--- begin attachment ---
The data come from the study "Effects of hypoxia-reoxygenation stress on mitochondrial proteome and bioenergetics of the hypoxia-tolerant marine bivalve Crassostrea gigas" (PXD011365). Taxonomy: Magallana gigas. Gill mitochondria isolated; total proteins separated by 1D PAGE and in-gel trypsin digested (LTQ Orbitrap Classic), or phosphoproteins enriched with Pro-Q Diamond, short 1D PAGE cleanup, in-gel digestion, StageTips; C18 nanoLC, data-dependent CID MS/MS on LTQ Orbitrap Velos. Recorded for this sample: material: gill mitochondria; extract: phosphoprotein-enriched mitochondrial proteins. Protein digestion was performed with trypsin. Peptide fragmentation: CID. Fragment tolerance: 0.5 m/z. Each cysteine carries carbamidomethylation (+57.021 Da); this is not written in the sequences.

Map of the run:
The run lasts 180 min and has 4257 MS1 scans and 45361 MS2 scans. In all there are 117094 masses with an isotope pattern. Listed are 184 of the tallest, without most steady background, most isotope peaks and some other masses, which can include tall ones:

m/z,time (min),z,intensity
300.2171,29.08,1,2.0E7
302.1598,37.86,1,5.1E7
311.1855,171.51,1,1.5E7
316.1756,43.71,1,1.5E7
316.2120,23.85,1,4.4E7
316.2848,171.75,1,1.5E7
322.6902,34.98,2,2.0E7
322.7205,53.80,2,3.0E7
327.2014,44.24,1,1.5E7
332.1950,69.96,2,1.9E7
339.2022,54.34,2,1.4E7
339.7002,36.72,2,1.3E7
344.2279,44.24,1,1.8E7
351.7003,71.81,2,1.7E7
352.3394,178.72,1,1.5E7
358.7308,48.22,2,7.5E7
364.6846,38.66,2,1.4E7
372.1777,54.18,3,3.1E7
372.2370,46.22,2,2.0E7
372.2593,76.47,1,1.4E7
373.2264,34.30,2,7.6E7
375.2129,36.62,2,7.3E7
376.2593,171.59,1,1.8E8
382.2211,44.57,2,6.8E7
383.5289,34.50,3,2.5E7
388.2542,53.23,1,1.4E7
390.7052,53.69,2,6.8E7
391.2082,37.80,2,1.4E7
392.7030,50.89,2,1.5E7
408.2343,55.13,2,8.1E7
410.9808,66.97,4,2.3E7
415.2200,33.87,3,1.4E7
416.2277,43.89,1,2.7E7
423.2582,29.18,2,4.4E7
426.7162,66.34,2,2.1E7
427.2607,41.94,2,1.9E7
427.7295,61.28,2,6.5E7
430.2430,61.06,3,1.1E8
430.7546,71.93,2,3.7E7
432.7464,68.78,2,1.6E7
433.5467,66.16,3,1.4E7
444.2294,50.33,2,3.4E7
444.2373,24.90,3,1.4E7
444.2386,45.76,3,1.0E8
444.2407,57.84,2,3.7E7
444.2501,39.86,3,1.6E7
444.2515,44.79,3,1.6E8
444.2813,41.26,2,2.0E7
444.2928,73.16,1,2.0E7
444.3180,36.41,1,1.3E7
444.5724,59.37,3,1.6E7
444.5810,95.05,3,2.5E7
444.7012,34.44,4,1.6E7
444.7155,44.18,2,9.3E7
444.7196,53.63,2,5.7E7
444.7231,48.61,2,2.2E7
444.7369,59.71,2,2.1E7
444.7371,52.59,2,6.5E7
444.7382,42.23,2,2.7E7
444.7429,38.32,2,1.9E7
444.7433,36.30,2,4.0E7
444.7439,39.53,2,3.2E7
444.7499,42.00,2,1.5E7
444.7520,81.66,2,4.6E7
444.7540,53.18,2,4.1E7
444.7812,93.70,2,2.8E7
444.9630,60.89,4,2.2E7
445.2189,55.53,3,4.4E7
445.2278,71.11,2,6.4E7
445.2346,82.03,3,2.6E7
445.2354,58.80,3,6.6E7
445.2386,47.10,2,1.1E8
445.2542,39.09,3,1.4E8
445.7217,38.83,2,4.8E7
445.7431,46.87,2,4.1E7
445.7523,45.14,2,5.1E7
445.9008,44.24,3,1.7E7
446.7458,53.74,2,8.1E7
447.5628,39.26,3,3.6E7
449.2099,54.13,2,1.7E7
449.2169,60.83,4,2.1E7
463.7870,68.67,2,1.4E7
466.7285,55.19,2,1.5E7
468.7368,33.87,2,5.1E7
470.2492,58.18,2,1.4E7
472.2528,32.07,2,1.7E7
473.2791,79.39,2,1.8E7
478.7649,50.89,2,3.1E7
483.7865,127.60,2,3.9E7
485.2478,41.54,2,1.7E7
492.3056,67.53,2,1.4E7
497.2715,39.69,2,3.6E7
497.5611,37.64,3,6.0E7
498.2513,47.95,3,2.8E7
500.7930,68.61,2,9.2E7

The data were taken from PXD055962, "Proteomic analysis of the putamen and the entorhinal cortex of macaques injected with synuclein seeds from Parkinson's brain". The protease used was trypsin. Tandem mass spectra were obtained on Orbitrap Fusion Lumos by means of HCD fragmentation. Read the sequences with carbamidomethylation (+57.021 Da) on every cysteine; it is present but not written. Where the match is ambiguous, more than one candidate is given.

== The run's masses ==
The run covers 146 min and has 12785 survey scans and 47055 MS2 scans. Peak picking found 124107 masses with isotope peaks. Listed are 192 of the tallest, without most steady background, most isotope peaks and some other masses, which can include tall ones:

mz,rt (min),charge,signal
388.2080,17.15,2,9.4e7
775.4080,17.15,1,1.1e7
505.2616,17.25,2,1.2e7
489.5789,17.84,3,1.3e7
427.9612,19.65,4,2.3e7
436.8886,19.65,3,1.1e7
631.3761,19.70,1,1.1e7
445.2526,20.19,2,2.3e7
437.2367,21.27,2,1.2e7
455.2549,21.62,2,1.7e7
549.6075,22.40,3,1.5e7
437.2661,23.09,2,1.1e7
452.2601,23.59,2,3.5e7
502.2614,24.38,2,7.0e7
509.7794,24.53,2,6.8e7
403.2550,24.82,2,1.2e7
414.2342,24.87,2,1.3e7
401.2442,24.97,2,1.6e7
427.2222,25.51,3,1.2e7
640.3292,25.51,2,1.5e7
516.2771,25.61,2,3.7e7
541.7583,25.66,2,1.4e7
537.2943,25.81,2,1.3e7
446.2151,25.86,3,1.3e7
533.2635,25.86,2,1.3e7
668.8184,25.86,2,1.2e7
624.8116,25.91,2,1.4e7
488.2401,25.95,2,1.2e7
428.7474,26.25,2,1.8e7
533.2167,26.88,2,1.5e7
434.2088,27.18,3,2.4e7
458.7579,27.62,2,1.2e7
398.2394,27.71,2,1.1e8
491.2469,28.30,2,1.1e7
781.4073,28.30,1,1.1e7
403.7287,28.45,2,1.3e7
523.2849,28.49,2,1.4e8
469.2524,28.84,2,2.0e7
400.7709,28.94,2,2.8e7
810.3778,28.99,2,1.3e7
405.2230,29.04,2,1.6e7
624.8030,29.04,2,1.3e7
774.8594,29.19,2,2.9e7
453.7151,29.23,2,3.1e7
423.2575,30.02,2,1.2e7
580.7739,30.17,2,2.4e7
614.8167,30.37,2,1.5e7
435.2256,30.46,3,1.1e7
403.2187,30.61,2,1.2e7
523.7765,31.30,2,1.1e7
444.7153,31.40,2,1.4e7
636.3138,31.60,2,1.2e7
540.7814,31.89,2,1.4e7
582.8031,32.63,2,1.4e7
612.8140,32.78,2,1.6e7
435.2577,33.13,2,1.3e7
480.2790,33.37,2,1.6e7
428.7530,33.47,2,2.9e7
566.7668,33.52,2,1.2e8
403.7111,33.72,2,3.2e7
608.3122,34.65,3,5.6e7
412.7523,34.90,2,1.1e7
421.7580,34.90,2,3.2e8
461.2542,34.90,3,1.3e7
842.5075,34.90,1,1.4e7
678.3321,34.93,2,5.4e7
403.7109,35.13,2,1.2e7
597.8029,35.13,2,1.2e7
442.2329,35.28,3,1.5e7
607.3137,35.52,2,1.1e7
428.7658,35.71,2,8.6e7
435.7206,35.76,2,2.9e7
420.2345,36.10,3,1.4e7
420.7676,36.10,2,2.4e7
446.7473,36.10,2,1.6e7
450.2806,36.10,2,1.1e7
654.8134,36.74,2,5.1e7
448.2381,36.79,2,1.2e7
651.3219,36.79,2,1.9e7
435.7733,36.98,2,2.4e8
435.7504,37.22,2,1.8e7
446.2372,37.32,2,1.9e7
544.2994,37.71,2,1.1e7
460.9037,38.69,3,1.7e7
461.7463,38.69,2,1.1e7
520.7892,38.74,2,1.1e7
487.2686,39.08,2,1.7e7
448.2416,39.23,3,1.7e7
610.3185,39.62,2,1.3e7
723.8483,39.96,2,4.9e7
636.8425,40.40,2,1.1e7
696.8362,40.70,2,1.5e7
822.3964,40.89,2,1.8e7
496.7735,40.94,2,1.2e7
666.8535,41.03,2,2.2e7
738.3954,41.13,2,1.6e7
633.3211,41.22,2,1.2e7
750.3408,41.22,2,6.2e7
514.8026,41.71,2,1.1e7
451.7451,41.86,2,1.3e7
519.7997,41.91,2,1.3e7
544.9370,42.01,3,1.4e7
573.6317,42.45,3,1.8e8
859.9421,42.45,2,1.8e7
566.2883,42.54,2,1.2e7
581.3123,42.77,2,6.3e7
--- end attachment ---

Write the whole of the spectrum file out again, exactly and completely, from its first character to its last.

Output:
The data come from the study "Effects of hypoxia-reoxygenation stress on mitochondrial proteome and bioenergetics of the hypoxia-tolerant marine bivalve Crassostrea gigas" (PXD011365). Taxonomy: Magallana gigas. Gill mitochondria isolated; total proteins separated by 1D PAGE and in-gel trypsin digested (LTQ Orbitrap Classic), or phosphoproteins enriched with Pro-Q Diamond, short 1D PAGE cleanup, in-gel digestion, StageTips; C18 nanoLC, data-dependent CID MS/MS on LTQ Orbitrap Velos. Recorded for this sample: material: gill mitochondria; extract: phosphoprotein-enriched mitochondrial proteins. Protein digestion was performed with trypsin. Peptide fragmentation: CID. Fragment tolerance: 0.5 m/z. Each cysteine carries carbamidomethylation (+57.021 Da); this is not written in the sequences.

Map of the run:
The run lasts 180 min and has 4257 MS1 scans and 45361 MS2 scans. In all there are 117094 masses with an isotope pattern. Listed are 184 of the tallest, without most steady background, most isotope peaks and some other masses, which can include tall ones:

m/z,time (min),z,intensity
300.2171,29.08,1,2.0E7
302.1598,37.86,1,5.1E7
311.1855,171.51,1,1.5E7
316.1756,43.71,1,1.5E7
316.2120,23.85,1,4.4E7
316.2848,171.75,1,1.5E7
322.6902,34.98,2,2.0E7
322.7205,53.80,2,3.0E7
327.2014,44.24,1,1.5E7
332.1950,69.96,2,1.9E7
339.2022,54.34,2,1.4E7
339.7002,36.72,2,1.3E7
344.2279,44.24,1,1.8E7
351.7003,71.81,2,1.7E7
352.3394,178.72,1,1.5E7
358.7308,48.22,2,7.5E7
364.6846,38.66,2,1.4E7
372.1777,54.18,3,3.1E7
372.2370,46.22,2,2.0E7
372.2593,76.47,1,1.4E7
373.2264,34.30,2,7.6E7
375.2129,36.62,2,7.3E7
376.2593,171.59,1,1.8E8
382.2211,44.57,2,6.8E7
383.5289,34.50,3,2.5E7
388.2542,53.23,1,1.4E7
390.7052,53.69,2,6.8E7
391.2082,37.80,2,1.4E7
392.7030,50.89,2,1.5E7
408.2343,55.13,2,8.1E7
410.9808,66.97,4,2.3E7
415.2200,33.87,3,1.4E7
416.2277,43.89,1,2.7E7
423.2582,29.18,2,4.4E7
426.7162,66.34,2,2.1E7
427.2607,41.94,2,1.9E7
427.7295,61.28,2,6.5E7
430.2430,61.06,3,1.1E8
430.7546,71.93,2,3.7E7
432.7464,68.78,2,1.6E7
433.5467,66.16,3,1.4E7
444.2294,50.33,2,3.4E7
444.2373,24.90,3,1.4E7
444.2386,45.76,3,1.0E8
444.2407,57.84,2,3.7E7
444.2501,39.86,3,1.6E7
444.2515,44.79,3,1.6E8
444.2813,41.26,2,2.0E7
444.2928,73.16,1,2.0E7
444.3180,36.41,1,1.3E7
444.5724,59.37,3,1.6E7
444.5810,95.05,3,2.5E7
444.7012,34.44,4,1.6E7
444.7155,44.18,2,9.3E7
444.7196,53.63,2,5.7E7
444.7231,48.61,2,2.2E7
444.7369,59.71,2,2.1E7
444.7371,52.59,2,6.5E7
444.7382,42.23,2,2.7E7
444.7429,38.32,2,1.9E7
444.7433,36.30,2,4.0E7
444.7439,39.53,2,3.2E7
444.7499,42.00,2,1.5E7
444.7520,81.66,2,4.6E7
444.7540,53.18,2,4.1E7
444.7812,93.70,2,2.8E7
444.9630,60.89,4,2.2E7
445.2189,55.53,3,4.4E7
445.2278,71.11,2,6.4E7
445.2346,82.03,3,2.6E7
445.2354,58.80,3,6.6E7
445.2386,47.10,2,1.1E8
445.2542,39.09,3,1.4E8
445.7217,38.83,2,4.8E7
445.7431,46.87,2,4.1E7
445.7523,45.14,2,5.1E7
445.9008,44.24,3,1.7E7
446.7458,53.74,2,8.1E7
447.5628,39.26,3,3.6E7
449.2099,54.13,2,1.7E7
449.2169,60.83,4,2.1E7
463.7870,68.67,2,1.4E7
466.7285,55.19,2,1.5E7
468.7368,33.87,2,5.1E7
470.2492,58.18,2,1.4E7
472.2528,32.07,2,1.7E7
473.2791,79.39,2,1.8E7
478.7649,50.89,2,3.1E7
483.7865,127.60,2,3.9E7
485.2478,41.54,2,1.7E7
492.3056,67.53,2,1.4E7
497.2715,39.69,2,3.6E7
497.5611,37.64,3,6.0E7
498.2513,47.95,3,2.8E7
500.7930,68.61,2,9.2E7

The data were taken from PXD055962, "Proteomic analysis of the putamen and the entorhinal cortex of macaques injected with synuclein seeds from Parkinson's brain". The protease used was trypsin. Tandem mass spectra were obtained on Orbitrap Fusion Lumos by means of HCD fragmentation. Read the sequences with carbamidomethylation (+57.021 Da) on every cysteine; it is present but not written. Where the match is ambiguous, more than one candidate is given.

== The run's masses ==
The run covers 146 min and has 12785 survey scans and 47055 MS2 scans. Peak picking found 124107 masses with isotope peaks. Listed are 192 of the tallest, without most steady background, most isotope peaks and some other masses, which can include tall ones:

mz,rt (min),charge,signal
388.2080,17.15,2,9.4e7
775.4080,17.15,1,1.1e7
505.2616,17.25,2,1.2e7
489.5789,17.84,3,1.3e7
427.9612,19.65,4,2.3e7
436.8886,19.65,3,1.1e7
631.3761,19.70,1,1.1e7
445.2526,20.19,2,2.3e7
437.2367,21.27,2,1.2e7
455.2549,21.62,2,1.7e7
549.6075,22.40,3,1.5e7
437.2661,23.09,2,1.1e7
452.2601,23.59,2,3.5e7
502.2614,24.38,2,7.0e7
509.7794,24.53,2,6.8e7
403.2550,24.82,2,1.2e7
414.2342,24.87,2,1.3e7
401.2442,24.97,2,1.6e7
427.2222,25.51,3,1.2e7
640.3292,25.51,2,1.5e7
516.2771,25.61,2,3.7e7
541.7583,25.66,2,1.4e7
537.2943,25.81,2,1.3e7
446.2151,25.86,3,1.3e7
533.2635,25.86,2,1.3e7
668.8184,25.86,2,1.2e7
624.8116,25.91,2,1.4e7
488.2401,25.95,2,1.2e7
428.7474,26.25,2,1.8e7
533.2167,26.88,2,1.5e7
434.2088,27.18,3,2.4e7
458.7579,27.62,2,1.2e7
398.2394,27.71,2,1.1e8
491.2469,28.30,2,1.1e7
781.4073,28.30,1,1.1e7
403.7287,28.45,2,1.3e7
523.2849,28.49,2,1.4e8
469.2524,28.84,2,2.0e7
400.7709,28.94,2,2.8e7
810.3778,28.99,2,1.3e7
405.2230,29.04,2,1.6e7
624.8030,29.04,2,1.3e7
774.8594,29.19,2,2.9e7
453.7151,29.23,2,3.1e7
423.2575,30.02,2,1.2e7
580.7739,30.17,2,2.4e7
614.8167,30.37,2,1.5e7
435.2256,30.46,3,1.1e7
403.2187,30.61,2,1.2e7
523.7765,31.30,2,1.1e7
444.7153,31.40,2,1.4e7
636.3138,31.60,2,1.2e7
540.7814,31.89,2,1.4e7
582.8031,32.63,2,1.4e7
612.8140,32.78,2,1.6e7
435.2577,33.13,2,1.3e7
480.2790,33.37,2,1.6e7
428.7530,33.47,2,2.9e7
566.7668,33.52,2,1.2e8
403.7111,33.72,2,3.2e7
608.3122,34.65,3,5.6e7
412.7523,34.90,2,1.1e7
421.7580,34.90,2,3.2e8
461.2542,34.90,3,1.3e7
842.5075,34.90,1,1.4e7
678.3321,34.93,2,5.4e7
403.7109,35.13,2,1.2e7
597.8029,35.13,2,1.2e7
442.2329,35.28,3,1.5e7
607.3137,35.52,2,1.1e7
428.7658,35.71,2,8.6e7
435.7206,35.76,2,2.9e7
420.2345,36.10,3,1.4e7
420.7676,36.10,2,2.4e7
446.7473,36.10,2,1.6e7
450.2806,36.10,2,1.1e7
654.8134,36.74,2,5.1e7
448.2381,36.79,2,1.2e7
651.3219,36.79,2,1.9e7
435.7733,36.98,2,2.4e8
435.7504,37.22,2,1.8e7
446.2372,37.32,2,1.9e7
544.2994,37.71,2,1.1e7
460.9037,38.69,3,1.7e7
461.7463,38.69,2,1.1e7
520.7892,38.74,2,1.1e7
487.2686,39.08,2,1.7e7
448.2416,39.23,3,1.7e7
610.3185,39.62,2,1.3e7
723.8483,39.96,2,4.9e7
636.8425,40.40,2,1.1e7
696.8362,40.70,2,1.5e7
822.3964,40.89,2,1.8e7
496.7735,40.94,2,1.2e7
666.8535,41.03,2,2.2e7
738.3954,41.13,2,1.6e7
633.3211,41.22,2,1.2e7
750.3408,41.22,2,6.2e7
514.8026,41.71,2,1.1e7
451.7451,41.86,2,1.3e7
519.7997,41.91,2,1.3e7
544.9370,42.01,3,1.4e7
573.6317,42.45,3,1.8e8
859.9421,42.45,2,1.8e7
566.2883,42.54,2,1.2e7
581.3123,42.77,2,6.3e7